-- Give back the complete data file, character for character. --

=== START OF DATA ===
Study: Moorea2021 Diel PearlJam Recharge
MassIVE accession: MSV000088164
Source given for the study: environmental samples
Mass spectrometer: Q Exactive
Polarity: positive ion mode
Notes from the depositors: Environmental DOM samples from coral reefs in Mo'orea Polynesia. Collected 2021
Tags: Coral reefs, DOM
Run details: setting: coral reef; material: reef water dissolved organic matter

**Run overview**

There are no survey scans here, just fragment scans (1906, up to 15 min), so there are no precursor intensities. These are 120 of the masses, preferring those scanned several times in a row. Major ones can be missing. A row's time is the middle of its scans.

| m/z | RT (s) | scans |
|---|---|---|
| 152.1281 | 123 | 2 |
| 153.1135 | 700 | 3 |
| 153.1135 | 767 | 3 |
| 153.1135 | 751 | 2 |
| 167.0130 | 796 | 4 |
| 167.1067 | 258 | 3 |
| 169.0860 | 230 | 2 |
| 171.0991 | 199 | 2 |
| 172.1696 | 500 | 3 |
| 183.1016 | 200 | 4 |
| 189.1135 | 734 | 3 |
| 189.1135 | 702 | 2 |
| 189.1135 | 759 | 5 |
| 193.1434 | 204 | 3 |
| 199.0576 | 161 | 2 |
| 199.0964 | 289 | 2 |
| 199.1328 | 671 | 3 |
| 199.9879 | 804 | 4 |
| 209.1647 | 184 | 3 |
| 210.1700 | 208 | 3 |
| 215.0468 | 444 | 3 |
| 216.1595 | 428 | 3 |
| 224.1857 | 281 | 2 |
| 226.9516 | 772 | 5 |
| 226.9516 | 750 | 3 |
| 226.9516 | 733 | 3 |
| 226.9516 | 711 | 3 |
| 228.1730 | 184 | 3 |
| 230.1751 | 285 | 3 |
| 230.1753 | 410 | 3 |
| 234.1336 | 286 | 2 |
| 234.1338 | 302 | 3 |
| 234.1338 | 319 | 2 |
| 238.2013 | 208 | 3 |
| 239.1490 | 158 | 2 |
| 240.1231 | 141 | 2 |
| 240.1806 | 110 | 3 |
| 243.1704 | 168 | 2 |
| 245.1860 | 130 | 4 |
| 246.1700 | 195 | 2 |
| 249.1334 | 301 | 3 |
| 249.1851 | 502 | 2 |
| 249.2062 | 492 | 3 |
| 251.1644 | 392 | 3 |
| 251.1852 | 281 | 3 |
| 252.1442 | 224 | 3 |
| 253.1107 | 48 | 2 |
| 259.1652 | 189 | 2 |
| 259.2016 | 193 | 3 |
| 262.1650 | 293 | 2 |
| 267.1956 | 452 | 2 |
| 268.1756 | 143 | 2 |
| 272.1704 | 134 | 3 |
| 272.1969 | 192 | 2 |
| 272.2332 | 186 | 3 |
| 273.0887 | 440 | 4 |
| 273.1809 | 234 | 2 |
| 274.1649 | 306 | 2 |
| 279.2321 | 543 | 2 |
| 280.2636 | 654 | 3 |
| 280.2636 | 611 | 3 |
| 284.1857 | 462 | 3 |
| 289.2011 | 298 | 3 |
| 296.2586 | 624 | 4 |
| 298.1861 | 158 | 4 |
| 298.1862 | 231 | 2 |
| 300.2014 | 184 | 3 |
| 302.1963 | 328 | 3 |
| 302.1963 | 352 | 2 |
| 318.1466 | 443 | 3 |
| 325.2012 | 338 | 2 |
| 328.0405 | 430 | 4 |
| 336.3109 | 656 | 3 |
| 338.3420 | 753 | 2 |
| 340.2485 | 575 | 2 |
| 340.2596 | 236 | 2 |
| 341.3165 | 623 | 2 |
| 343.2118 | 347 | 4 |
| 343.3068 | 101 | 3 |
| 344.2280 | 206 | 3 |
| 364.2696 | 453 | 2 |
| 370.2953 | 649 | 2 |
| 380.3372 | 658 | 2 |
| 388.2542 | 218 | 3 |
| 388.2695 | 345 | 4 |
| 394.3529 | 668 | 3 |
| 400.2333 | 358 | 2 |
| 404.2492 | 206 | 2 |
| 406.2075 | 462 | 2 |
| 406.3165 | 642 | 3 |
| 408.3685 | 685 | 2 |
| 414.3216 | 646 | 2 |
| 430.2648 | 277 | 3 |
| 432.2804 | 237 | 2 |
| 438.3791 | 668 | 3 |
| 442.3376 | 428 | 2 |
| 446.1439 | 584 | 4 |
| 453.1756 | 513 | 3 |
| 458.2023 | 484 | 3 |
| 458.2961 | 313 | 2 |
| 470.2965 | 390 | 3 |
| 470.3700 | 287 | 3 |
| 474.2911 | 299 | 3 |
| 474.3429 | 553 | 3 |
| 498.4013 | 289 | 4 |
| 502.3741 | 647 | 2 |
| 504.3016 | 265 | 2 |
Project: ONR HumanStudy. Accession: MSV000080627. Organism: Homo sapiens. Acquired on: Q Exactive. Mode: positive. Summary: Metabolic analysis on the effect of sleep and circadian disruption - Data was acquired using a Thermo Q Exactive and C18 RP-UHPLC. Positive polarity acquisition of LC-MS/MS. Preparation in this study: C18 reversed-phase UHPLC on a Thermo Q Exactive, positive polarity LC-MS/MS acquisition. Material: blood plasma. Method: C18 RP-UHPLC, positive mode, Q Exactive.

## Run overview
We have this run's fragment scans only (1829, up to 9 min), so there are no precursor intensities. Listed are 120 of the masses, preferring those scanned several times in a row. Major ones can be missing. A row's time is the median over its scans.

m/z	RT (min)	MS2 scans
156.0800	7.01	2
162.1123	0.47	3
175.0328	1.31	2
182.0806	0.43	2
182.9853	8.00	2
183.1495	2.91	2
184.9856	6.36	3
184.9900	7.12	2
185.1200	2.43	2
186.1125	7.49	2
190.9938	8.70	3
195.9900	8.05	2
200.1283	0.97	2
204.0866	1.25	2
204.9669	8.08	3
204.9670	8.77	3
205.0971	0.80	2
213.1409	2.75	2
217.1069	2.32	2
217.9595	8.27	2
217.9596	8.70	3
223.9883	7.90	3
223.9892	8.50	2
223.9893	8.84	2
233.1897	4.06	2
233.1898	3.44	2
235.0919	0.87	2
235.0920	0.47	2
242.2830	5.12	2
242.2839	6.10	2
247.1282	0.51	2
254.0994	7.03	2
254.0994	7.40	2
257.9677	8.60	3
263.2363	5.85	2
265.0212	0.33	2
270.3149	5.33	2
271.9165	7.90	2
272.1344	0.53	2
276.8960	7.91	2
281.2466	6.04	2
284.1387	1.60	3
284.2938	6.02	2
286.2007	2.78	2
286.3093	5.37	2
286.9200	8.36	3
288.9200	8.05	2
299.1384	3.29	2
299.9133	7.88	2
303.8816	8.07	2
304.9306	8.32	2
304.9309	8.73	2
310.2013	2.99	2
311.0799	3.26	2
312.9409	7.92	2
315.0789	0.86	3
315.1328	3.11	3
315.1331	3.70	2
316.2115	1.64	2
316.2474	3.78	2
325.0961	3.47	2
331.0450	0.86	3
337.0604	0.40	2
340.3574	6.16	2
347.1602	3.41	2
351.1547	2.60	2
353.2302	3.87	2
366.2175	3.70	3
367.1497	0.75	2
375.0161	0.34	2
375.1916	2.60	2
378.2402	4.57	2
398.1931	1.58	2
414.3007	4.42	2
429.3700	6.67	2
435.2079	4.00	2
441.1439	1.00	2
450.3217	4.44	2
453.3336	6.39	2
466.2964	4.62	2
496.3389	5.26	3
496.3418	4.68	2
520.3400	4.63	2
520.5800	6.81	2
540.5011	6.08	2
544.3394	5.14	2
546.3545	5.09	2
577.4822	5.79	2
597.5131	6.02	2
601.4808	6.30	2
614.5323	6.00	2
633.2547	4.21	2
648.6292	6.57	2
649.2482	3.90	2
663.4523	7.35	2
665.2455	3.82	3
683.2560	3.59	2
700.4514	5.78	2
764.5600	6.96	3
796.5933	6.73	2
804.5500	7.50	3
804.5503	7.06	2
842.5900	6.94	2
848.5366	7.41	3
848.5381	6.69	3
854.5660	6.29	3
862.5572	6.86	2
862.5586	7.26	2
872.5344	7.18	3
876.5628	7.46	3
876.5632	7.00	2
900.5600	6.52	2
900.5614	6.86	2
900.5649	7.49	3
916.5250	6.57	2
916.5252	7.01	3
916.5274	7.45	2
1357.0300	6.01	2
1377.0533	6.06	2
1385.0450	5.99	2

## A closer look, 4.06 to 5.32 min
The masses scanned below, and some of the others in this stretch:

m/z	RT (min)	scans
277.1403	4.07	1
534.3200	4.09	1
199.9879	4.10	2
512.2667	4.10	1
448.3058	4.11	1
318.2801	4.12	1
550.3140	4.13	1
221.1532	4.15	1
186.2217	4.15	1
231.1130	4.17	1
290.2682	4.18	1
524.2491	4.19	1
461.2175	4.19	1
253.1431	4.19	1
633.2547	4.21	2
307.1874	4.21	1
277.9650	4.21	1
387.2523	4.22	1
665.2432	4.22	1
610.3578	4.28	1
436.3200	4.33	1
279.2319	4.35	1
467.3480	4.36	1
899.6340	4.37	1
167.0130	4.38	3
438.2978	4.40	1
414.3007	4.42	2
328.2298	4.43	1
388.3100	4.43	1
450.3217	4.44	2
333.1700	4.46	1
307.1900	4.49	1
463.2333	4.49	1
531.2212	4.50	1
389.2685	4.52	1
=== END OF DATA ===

Study: Moorea2021 Diel PearlJam Recharge
MassIVE accession: MSV000088164
Source given for the study: environmental samples
Mass spectrometer: Q Exactive
Polarity: positive ion mode
Notes from the depositors: Environmental DOM samples from coral reefs in Mo'orea Polynesia. Collected 2021
Tags: Coral reefs, DOM
Run details: setting: coral reef; material: reef water dissolved organic matter

**Run overview**

There are no survey scans here, just fragment scans (1906, up to 15 min), so there are no precursor intensities. These are 120 of the masses, preferring those scanned several times in a row. Major ones can be missing. A row's time is the middle of its scans.

| m/z | RT (s) | scans |
|---|---|---|
| 152.1281 | 123 | 2 |
| 153.1135 | 700 | 3 |
| 153.1135 | 767 | 3 |
| 153.1135 | 751 | 2 |
| 167.0130 | 796 | 4 |
| 167.1067 | 258 | 3 |
| 169.0860 | 230 | 2 |
| 171.0991 | 199 | 2 |
| 172.1696 | 500 | 3 |
| 183.1016 | 200 | 4 |
| 189.1135 | 734 | 3 |
| 189.1135 | 702 | 2 |
| 189.1135 | 759 | 5 |
| 193.1434 | 204 | 3 |
| 199.0576 | 161 | 2 |
| 199.0964 | 289 | 2 |
| 199.1328 | 671 | 3 |
| 199.9879 | 804 | 4 |
| 209.1647 | 184 | 3 |
| 210.1700 | 208 | 3 |
| 215.0468 | 444 | 3 |
| 216.1595 | 428 | 3 |
| 224.1857 | 281 | 2 |
| 226.9516 | 772 | 5 |
| 226.9516 | 750 | 3 |
| 226.9516 | 733 | 3 |
| 226.9516 | 711 | 3 |
| 228.1730 | 184 | 3 |
| 230.1751 | 285 | 3 |
| 230.1753 | 410 | 3 |
| 234.1336 | 286 | 2 |
| 234.1338 | 302 | 3 |
| 234.1338 | 319 | 2 |
| 238.2013 | 208 | 3 |
| 239.1490 | 158 | 2 |
| 240.1231 | 141 | 2 |
| 240.1806 | 110 | 3 |
| 243.1704 | 168 | 2 |
| 245.1860 | 130 | 4 |
| 246.1700 | 195 | 2 |
| 249.1334 | 301 | 3 |
| 249.1851 | 502 | 2 |
| 249.2062 | 492 | 3 |
| 251.1644 | 392 | 3 |
| 251.1852 | 281 | 3 |
| 252.1442 | 224 | 3 |
| 253.1107 | 48 | 2 |
| 259.1652 | 189 | 2 |
| 259.2016 | 193 | 3 |
| 262.1650 | 293 | 2 |
| 267.1956 | 452 | 2 |
| 268.1756 | 143 | 2 |
| 272.1704 | 134 | 3 |
| 272.1969 | 192 | 2 |
| 272.2332 | 186 | 3 |
| 273.0887 | 440 | 4 |
| 273.1809 | 234 | 2 |
| 274.1649 | 306 | 2 |
| 279.2321 | 543 | 2 |
| 280.2636 | 654 | 3 |
| 280.2636 | 611 | 3 |
| 284.1857 | 462 | 3 |
| 289.2011 | 298 | 3 |
| 296.2586 | 624 | 4 |
| 298.1861 | 158 | 4 |
| 298.1862 | 231 | 2 |
| 300.2014 | 184 | 3 |
| 302.1963 | 328 | 3 |
| 302.1963 | 352 | 2 |
| 318.1466 | 443 | 3 |
| 325.2012 | 338 | 2 |
| 328.0405 | 430 | 4 |
| 336.3109 | 656 | 3 |
| 338.3420 | 753 | 2 |
| 340.2485 | 575 | 2 |
| 340.2596 | 236 | 2 |
| 341.3165 | 623 | 2 |
| 343.2118 | 347 | 4 |
| 343.3068 | 101 | 3 |
| 344.2280 | 206 | 3 |
| 364.2696 | 453 | 2 |
| 370.2953 | 649 | 2 |
| 380.3372 | 658 | 2 |
| 388.2542 | 218 | 3 |
| 388.2695 | 345 | 4 |
| 394.3529 | 668 | 3 |
| 400.2333 | 358 | 2 |
| 404.2492 | 206 | 2 |
| 406.2075 | 462 | 2 |
| 406.3165 | 642 | 3 |
| 408.3685 | 685 | 2 |
| 414.3216 | 646 | 2 |
| 430.2648 | 277 | 3 |
| 432.2804 | 237 | 2 |
| 438.3791 | 668 | 3 |
| 442.3376 | 428 | 2 |
| 446.1439 | 584 | 4 |
| 453.1756 | 513 | 3 |
| 458.2023 | 484 | 3 |
| 458.2961 | 313 | 2 |
| 470.2965 | 390 | 3 |
| 470.3700 | 287 | 3 |
| 474.2911 | 299 | 3 |
| 474.3429 | 553 | 3 |
| 498.4013 | 289 | 4 |
| 502.3741 | 647 | 2 |
| 504.3016 | 265 | 2 |
Project: ONR HumanStudy. Accession: MSV000080627. Organism: Homo sapiens. Acquired on: Q Exactive. Mode: positive. Summary: Metabolic analysis on the effect of sleep and circadian disruption - Data was acquired using a Thermo Q Exactive and C18 RP-UHPLC. Positive polarity acquisition of LC-MS/MS. Preparation in this study: C18 reversed-phase UHPLC on a Thermo Q Exactive, positive polarity LC-MS/MS acquisition. Material: blood plasma. Method: C18 RP-UHPLC, positive mode, Q Exactive.

## Run overview
We have this run's fragment scans only (1829, up to 9 min), so there are no precursor intensities. Listed are 120 of the masses, preferring those scanned several times in a row. Major ones can be missing. A row's time is the median over its scans.

m/z	RT (min)	MS2 scans
156.0800	7.01	2
162.1123	0.47	3
175.0328	1.31	2
182.0806	0.43	2
182.9853	8.00	2
183.1495	2.91	2
184.9856	6.36	3
184.9900	7.12	2
185.1200	2.43	2
186.1125	7.49	2
190.9938	8.70	3
195.9900	8.05	2
200.1283	0.97	2
204.0866	1.25	2
204.9669	8.08	3
204.9670	8.77	3
205.0971	0.80	2
213.1409	2.75	2
217.1069	2.32	2
217.9595	8.27	2
217.9596	8.70	3
223.9883	7.90	3
223.9892	8.50	2
223.9893	8.84	2
233.1897	4.06	2
233.1898	3.44	2
235.0919	0.87	2
235.0920	0.47	2
242.2830	5.12	2
242.2839	6.10	2
247.1282	0.51	2
254.0994	7.03	2
254.0994	7.40	2
257.9677	8.60	3
263.2363	5.85	2
265.0212	0.33	2
270.3149	5.33	2
271.9165	7.90	2
272.1344	0.53	2
276.8960	7.91	2
281.2466	6.04	2
284.1387	1.60	3
284.2938	6.02	2
286.2007	2.78	2
286.3093	5.37	2
286.9200	8.36	3
288.9200	8.05	2
299.1384	3.29	2
299.9133	7.88	2
303.8816	8.07	2
304.9306	8.32	2
304.9309	8.73	2
310.2013	2.99	2
311.0799	3.26	2
312.9409	7.92	2
315.0789	0.86	3
315.1328	3.11	3
315.1331	3.70	2
316.2115	1.64	2
316.2474	3.78	2
325.0961	3.47	2
331.0450	0.86	3
337.0604	0.40	2
340.3574	6.16	2
347.1602	3.41	2
351.1547	2.60	2
353.2302	3.87	2
366.2175	3.70	3
367.1497	0.75	2
375.0161	0.34	2
375.1916	2.60	2
378.2402	4.57	2
398.1931	1.58	2
414.3007	4.42	2
429.3700	6.67	2
435.2079	4.00	2
441.1439	1.00	2
450.3217	4.44	2
453.3336	6.39	2
466.2964	4.62	2
496.3389	5.26	3
496.3418	4.68	2
520.3400	4.63	2
520.5800	6.81	2
540.5011	6.08	2
544.3394	5.14	2
546.3545	5.09	2
577.4822	5.79	2
597.5131	6.02	2
601.4808	6.30	2
614.5323	6.00	2
633.2547	4.21	2
648.6292	6.57	2
649.2482	3.90	2
663.4523	7.35	2
665.2455	3.82	3
683.2560	3.59	2
700.4514	5.78	2
764.5600	6.96	3
796.5933	6.73	2
804.5500	7.50	3
804.5503	7.06	2
842.5900	6.94	2
848.5366	7.41	3
848.5381	6.69	3
854.5660	6.29	3
862.5572	6.86	2
862.5586	7.26	2
872.5344	7.18	3
876.5628	7.46	3
876.5632	7.00	2
900.5600	6.52	2
900.5614	6.86	2
900.5649	7.49	3
916.5250	6.57	2
916.5252	7.01	3
916.5274	7.45	2
1357.0300	6.01	2
1377.0533	6.06	2
1385.0450	5.99	2

## A closer look, 4.06 to 5.32 min
The masses scanned below, and some of the others in this stretch:

m/z	RT (min)	scans
277.1403	4.07	1
534.3200	4.09	1
199.9879	4.10	2
512.2667	4.10	1
448.3058	4.11	1
318.2801	4.12	1
550.3140	4.13	1
221.1532	4.15	1
186.2217	4.15	1
231.1130	4.17	1
290.2682	4.18	1
524.2491	4.19	1
461.2175	4.19	1
253.1431	4.19	1
633.2547	4.21	2
307.1874	4.21	1
277.9650	4.21	1
387.2523	4.22	1
665.2432	4.22	1
610.3578	4.28	1
436.3200	4.33	1
279.2319	4.35	1
467.3480	4.36	1
899.6340	4.37	1
167.0130	4.38	3
438.2978	4.40	1
414.3007	4.42	2
328.2298	4.43	1
388.3100	4.43	1
450.3217	4.44	2
333.1700	4.46	1
307.1900	4.49	1
463.2333	4.49	1
531.2212	4.50	1
389.2685	4.52	1